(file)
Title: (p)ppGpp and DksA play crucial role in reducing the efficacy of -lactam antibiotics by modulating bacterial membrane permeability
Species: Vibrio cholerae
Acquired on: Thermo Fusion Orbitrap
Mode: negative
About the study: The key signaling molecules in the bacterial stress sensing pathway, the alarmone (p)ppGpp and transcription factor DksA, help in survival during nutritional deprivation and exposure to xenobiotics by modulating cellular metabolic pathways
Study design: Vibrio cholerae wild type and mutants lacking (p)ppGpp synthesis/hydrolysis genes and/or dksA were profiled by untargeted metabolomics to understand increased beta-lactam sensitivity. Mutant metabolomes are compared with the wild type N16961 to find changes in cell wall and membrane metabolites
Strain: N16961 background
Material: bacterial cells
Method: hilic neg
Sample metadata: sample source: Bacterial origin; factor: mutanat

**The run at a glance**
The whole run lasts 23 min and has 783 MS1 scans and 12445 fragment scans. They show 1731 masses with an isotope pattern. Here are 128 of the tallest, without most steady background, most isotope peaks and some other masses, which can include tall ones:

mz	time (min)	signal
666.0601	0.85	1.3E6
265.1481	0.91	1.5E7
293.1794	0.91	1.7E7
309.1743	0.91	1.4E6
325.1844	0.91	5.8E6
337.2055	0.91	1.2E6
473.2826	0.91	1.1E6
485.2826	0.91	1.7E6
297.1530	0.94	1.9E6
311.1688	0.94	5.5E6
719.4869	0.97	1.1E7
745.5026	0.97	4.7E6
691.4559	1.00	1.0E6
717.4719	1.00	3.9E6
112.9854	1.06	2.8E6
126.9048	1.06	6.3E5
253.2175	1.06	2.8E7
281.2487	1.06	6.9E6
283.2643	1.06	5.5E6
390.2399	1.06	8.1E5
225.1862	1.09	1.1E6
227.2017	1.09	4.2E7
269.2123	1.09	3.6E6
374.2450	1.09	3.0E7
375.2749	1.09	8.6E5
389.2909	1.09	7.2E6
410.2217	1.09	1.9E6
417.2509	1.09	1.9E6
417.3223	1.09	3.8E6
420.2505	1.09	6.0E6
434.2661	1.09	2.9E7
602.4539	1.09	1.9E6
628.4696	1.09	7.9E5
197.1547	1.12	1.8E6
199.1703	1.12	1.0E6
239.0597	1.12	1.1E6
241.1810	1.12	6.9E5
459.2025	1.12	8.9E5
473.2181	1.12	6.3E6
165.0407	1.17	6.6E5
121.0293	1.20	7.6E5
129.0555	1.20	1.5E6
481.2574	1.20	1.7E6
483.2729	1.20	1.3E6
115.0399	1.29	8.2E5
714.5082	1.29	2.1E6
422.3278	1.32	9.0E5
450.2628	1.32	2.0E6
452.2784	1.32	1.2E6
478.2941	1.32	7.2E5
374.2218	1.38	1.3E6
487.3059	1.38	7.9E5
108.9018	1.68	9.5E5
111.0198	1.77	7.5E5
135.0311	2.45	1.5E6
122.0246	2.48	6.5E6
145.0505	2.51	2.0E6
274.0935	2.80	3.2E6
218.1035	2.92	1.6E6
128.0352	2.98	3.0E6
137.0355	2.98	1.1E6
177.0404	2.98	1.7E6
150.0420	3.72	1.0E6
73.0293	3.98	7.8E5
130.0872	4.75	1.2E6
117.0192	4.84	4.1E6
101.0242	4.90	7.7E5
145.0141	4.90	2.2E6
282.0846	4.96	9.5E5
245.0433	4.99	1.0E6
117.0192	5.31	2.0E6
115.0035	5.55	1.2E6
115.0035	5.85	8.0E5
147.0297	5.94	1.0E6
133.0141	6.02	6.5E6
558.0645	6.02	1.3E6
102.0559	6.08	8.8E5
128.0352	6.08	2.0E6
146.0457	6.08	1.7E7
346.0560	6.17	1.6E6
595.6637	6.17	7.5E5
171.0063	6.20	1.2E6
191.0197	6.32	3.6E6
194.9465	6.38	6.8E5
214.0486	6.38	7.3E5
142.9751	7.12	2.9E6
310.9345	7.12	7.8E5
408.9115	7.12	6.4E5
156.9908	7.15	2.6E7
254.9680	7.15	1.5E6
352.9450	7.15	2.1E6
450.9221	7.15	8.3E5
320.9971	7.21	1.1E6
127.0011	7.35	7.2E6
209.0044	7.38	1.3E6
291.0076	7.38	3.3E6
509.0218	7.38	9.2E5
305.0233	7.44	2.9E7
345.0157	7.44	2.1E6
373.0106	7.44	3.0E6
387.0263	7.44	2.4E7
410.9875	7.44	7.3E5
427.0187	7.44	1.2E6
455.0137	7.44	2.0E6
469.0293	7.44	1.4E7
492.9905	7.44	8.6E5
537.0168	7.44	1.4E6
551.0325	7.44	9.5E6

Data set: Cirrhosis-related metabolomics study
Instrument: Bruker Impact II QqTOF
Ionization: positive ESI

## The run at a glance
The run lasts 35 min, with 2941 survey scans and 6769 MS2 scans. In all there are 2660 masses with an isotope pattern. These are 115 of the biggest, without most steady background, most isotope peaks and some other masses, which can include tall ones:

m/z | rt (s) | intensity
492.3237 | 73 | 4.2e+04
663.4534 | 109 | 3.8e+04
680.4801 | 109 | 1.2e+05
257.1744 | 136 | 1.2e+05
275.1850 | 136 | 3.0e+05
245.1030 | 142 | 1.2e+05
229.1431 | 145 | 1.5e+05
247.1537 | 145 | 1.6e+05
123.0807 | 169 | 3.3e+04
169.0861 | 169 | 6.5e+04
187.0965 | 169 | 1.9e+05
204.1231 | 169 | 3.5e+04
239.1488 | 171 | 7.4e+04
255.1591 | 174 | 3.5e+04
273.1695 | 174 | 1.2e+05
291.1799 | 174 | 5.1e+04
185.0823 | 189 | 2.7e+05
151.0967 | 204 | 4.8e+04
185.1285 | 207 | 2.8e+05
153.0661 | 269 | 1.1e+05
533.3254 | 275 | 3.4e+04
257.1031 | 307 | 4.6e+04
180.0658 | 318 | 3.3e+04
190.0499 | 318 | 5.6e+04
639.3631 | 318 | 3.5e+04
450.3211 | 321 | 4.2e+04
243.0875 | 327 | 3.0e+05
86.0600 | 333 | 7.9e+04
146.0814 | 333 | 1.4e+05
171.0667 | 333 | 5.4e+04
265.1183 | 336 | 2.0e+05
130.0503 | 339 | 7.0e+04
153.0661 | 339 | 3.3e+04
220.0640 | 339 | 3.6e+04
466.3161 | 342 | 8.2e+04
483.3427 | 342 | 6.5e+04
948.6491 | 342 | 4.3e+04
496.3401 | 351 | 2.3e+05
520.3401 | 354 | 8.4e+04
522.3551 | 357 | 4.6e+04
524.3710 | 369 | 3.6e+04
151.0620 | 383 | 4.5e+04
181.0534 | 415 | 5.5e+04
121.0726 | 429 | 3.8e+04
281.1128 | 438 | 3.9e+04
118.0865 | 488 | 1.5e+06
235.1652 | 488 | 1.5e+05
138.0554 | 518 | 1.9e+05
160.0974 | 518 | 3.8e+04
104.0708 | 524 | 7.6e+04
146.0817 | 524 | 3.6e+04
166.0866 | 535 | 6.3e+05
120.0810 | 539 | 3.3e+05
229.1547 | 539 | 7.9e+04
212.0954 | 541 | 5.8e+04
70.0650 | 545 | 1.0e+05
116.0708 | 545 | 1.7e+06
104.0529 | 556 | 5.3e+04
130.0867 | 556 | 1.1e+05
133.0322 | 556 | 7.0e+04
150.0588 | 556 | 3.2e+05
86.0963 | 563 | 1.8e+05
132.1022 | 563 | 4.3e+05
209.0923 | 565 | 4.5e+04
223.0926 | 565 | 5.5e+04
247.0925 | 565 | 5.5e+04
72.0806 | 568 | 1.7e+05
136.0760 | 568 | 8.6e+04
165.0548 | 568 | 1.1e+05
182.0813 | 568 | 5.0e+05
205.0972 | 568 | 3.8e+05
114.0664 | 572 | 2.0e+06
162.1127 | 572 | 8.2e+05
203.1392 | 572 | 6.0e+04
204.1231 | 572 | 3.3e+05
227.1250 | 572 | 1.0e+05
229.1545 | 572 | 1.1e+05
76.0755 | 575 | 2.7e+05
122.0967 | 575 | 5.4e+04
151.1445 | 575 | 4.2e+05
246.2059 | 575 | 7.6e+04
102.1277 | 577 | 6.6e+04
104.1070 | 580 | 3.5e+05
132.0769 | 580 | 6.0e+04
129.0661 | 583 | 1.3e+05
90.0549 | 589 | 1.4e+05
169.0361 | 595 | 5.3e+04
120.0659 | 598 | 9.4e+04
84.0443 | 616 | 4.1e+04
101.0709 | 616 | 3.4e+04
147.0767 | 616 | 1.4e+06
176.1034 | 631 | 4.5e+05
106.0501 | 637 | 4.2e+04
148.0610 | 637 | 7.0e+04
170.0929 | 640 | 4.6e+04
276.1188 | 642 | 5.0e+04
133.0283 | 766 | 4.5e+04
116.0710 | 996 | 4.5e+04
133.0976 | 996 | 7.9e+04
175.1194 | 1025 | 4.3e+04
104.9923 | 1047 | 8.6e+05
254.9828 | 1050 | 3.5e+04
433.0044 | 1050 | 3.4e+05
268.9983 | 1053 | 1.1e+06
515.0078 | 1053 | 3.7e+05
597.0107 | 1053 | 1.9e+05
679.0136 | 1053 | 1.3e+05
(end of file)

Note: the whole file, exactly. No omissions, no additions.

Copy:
Title: (p)ppGpp and DksA play crucial role in reducing the efficacy of -lactam antibiotics by modulating bacterial membrane permeability
Species: Vibrio cholerae
Acquired on: Thermo Fusion Orbitrap
Mode: negative
About the study: The key signaling molecules in the bacterial stress sensing pathway, the alarmone (p)ppGpp and transcription factor DksA, help in survival during nutritional deprivation and exposure to xenobiotics by modulating cellular metabolic pathways
Study design: Vibrio cholerae wild type and mutants lacking (p)ppGpp synthesis/hydrolysis genes and/or dksA were profiled by untargeted metabolomics to understand increased beta-lactam sensitivity. Mutant metabolomes are compared with the wild type N16961 to find changes in cell wall and membrane metabolites
Strain: N16961 background
Material: bacterial cells
Method: hilic neg
Sample metadata: sample source: Bacterial origin; factor: mutanat

**The run at a glance**
The whole run lasts 23 min and has 783 MS1 scans and 12445 fragment scans. They show 1731 masses with an isotope pattern. Here are 128 of the tallest, without most steady background, most isotope peaks and some other masses, which can include tall ones:

mz	time (min)	signal
666.0601	0.85	1.3E6
265.1481	0.91	1.5E7
293.1794	0.91	1.7E7
309.1743	0.91	1.4E6
325.1844	0.91	5.8E6
337.2055	0.91	1.2E6
473.2826	0.91	1.1E6
485.2826	0.91	1.7E6
297.1530	0.94	1.9E6
311.1688	0.94	5.5E6
719.4869	0.97	1.1E7
745.5026	0.97	4.7E6
691.4559	1.00	1.0E6
717.4719	1.00	3.9E6
112.9854	1.06	2.8E6
126.9048	1.06	6.3E5
253.2175	1.06	2.8E7
281.2487	1.06	6.9E6
283.2643	1.06	5.5E6
390.2399	1.06	8.1E5
225.1862	1.09	1.1E6
227.2017	1.09	4.2E7
269.2123	1.09	3.6E6
374.2450	1.09	3.0E7
375.2749	1.09	8.6E5
389.2909	1.09	7.2E6
410.2217	1.09	1.9E6
417.2509	1.09	1.9E6
417.3223	1.09	3.8E6
420.2505	1.09	6.0E6
434.2661	1.09	2.9E7
602.4539	1.09	1.9E6
628.4696	1.09	7.9E5
197.1547	1.12	1.8E6
199.1703	1.12	1.0E6
239.0597	1.12	1.1E6
241.1810	1.12	6.9E5
459.2025	1.12	8.9E5
473.2181	1.12	6.3E6
165.0407	1.17	6.6E5
121.0293	1.20	7.6E5
129.0555	1.20	1.5E6
481.2574	1.20	1.7E6
483.2729	1.20	1.3E6
115.0399	1.29	8.2E5
714.5082	1.29	2.1E6
422.3278	1.32	9.0E5
450.2628	1.32	2.0E6
452.2784	1.32	1.2E6
478.2941	1.32	7.2E5
374.2218	1.38	1.3E6
487.3059	1.38	7.9E5
108.9018	1.68	9.5E5
111.0198	1.77	7.5E5
135.0311	2.45	1.5E6
122.0246	2.48	6.5E6
145.0505	2.51	2.0E6
274.0935	2.80	3.2E6
218.1035	2.92	1.6E6
128.0352	2.98	3.0E6
137.0355	2.98	1.1E6
177.0404	2.98	1.7E6
150.0420	3.72	1.0E6
73.0293	3.98	7.8E5
130.0872	4.75	1.2E6
117.0192	4.84	4.1E6
101.0242	4.90	7.7E5
145.0141	4.90	2.2E6
282.0846	4.96	9.5E5
245.0433	4.99	1.0E6
117.0192	5.31	2.0E6
115.0035	5.55	1.2E6
115.0035	5.85	8.0E5
147.0297	5.94	1.0E6
133.0141	6.02	6.5E6
558.0645	6.02	1.3E6
102.0559	6.08	8.8E5
128.0352	6.08	2.0E6
146.0457	6.08	1.7E7
346.0560	6.17	1.6E6
595.6637	6.17	7.5E5
171.0063	6.20	1.2E6
191.0197	6.32	3.6E6
194.9465	6.38	6.8E5
214.0486	6.38	7.3E5
142.9751	7.12	2.9E6
310.9345	7.12	7.8E5
408.9115	7.12	6.4E5
156.9908	7.15	2.6E7
254.9680	7.15	1.5E6
352.9450	7.15	2.1E6
450.9221	7.15	8.3E5
320.9971	7.21	1.1E6
127.0011	7.35	7.2E6
209.0044	7.38	1.3E6
291.0076	7.38	3.3E6
509.0218	7.38	9.2E5
305.0233	7.44	2.9E7
345.0157	7.44	2.1E6
373.0106	7.44	3.0E6
387.0263	7.44	2.4E7
410.9875	7.44	7.3E5
427.0187	7.44	1.2E6
455.0137	7.44	2.0E6
469.0293	7.44	1.4E7
492.9905	7.44	8.6E5
537.0168	7.44	1.4E6
551.0325	7.44	9.5E6

Data set: Cirrhosis-related metabolomics study
Instrument: Bruker Impact II QqTOF
Ionization: positive ESI

## The run at a glance
The run lasts 35 min, with 2941 survey scans and 6769 MS2 scans. In all there are 2660 masses with an isotope pattern. These are 115 of the biggest, without most steady background, most isotope peaks and some other masses, which can include tall ones:

m/z | rt (s) | intensity
492.3237 | 73 | 4.2e+04
663.4534 | 109 | 3.8e+04
680.4801 | 109 | 1.2e+05
257.1744 | 136 | 1.2e+05
275.1850 | 136 | 3.0e+05
245.1030 | 142 | 1.2e+05
229.1431 | 145 | 1.5e+05
247.1537 | 145 | 1.6e+05
123.0807 | 169 | 3.3e+04
169.0861 | 169 | 6.5e+04
187.0965 | 169 | 1.9e+05
204.1231 | 169 | 3.5e+04
239.1488 | 171 | 7.4e+04
255.1591 | 174 | 3.5e+04
273.1695 | 174 | 1.2e+05
291.1799 | 174 | 5.1e+04
185.0823 | 189 | 2.7e+05
151.0967 | 204 | 4.8e+04
185.1285 | 207 | 2.8e+05
153.0661 | 269 | 1.1e+05
533.3254 | 275 | 3.4e+04
257.1031 | 307 | 4.6e+04
180.0658 | 318 | 3.3e+04
190.0499 | 318 | 5.6e+04
639.3631 | 318 | 3.5e+04
450.3211 | 321 | 4.2e+04
243.0875 | 327 | 3.0e+05
86.0600 | 333 | 7.9e+04
146.0814 | 333 | 1.4e+05
171.0667 | 333 | 5.4e+04
265.1183 | 336 | 2.0e+05
130.0503 | 339 | 7.0e+04
153.0661 | 339 | 3.3e+04
220.0640 | 339 | 3.6e+04
466.3161 | 342 | 8.2e+04
483.3427 | 342 | 6.5e+04
948.6491 | 342 | 4.3e+04
496.3401 | 351 | 2.3e+05
520.3401 | 354 | 8.4e+04
522.3551 | 357 | 4.6e+04
524.3710 | 369 | 3.6e+04
151.0620 | 383 | 4.5e+04
181.0534 | 415 | 5.5e+04
121.0726 | 429 | 3.8e+04
281.1128 | 438 | 3.9e+04
118.0865 | 488 | 1.5e+06
235.1652 | 488 | 1.5e+05
138.0554 | 518 | 1.9e+05
160.0974 | 518 | 3.8e+04
104.0708 | 524 | 7.6e+04
146.0817 | 524 | 3.6e+04
166.0866 | 535 | 6.3e+05
120.0810 | 539 | 3.3e+05
229.1547 | 539 | 7.9e+04
212.0954 | 541 | 5.8e+04
70.0650 | 545 | 1.0e+05
116.0708 | 545 | 1.7e+06
104.0529 | 556 | 5.3e+04
130.0867 | 556 | 1.1e+05
133.0322 | 556 | 7.0e+04
150.0588 | 556 | 3.2e+05
86.0963 | 563 | 1.8e+05
132.1022 | 563 | 4.3e+05
209.0923 | 565 | 4.5e+04
223.0926 | 565 | 5.5e+04
247.0925 | 565 | 5.5e+04
72.0806 | 568 | 1.7e+05
136.0760 | 568 | 8.6e+04
165.0548 | 568 | 1.1e+05
182.0813 | 568 | 5.0e+05
205.0972 | 568 | 3.8e+05
114.0664 | 572 | 2.0e+06
162.1127 | 572 | 8.2e+05
203.1392 | 572 | 6.0e+04
204.1231 | 572 | 3.3e+05
227.1250 | 572 | 1.0e+05
229.1545 | 572 | 1.1e+05
76.0755 | 575 | 2.7e+05
122.0967 | 575 | 5.4e+04
151.1445 | 575 | 4.2e+05
246.2059 | 575 | 7.6e+04
102.1277 | 577 | 6.6e+04
104.1070 | 580 | 3.5e+05
132.0769 | 580 | 6.0e+04
129.0661 | 583 | 1.3e+05
90.0549 | 589 | 1.4e+05
169.0361 | 595 | 5.3e+04
120.0659 | 598 | 9.4e+04
84.0443 | 616 | 4.1e+04
101.0709 | 616 | 3.4e+04
147.0767 | 616 | 1.4e+06
176.1034 | 631 | 4.5e+05
106.0501 | 637 | 4.2e+04
148.0610 | 637 | 7.0e+04
170.0929 | 640 | 4.6e+04
276.1188 | 642 | 5.0e+04
133.0283 | 766 | 4.5e+04
116.0710 | 996 | 4.5e+04
133.0976 | 996 | 7.9e+04
175.1194 | 1025 | 4.3e+04
104.9923 | 1047 | 8.6e+05
254.9828 | 1050 | 3.5e+04
433.0044 | 1050 | 3.4e+05
268.9983 | 1053 | 1.1e+06
515.0078 | 1053 | 3.7e+05
597.0107 | 1053 | 1.9e+05
679.0136 | 1053 | 1.3e+05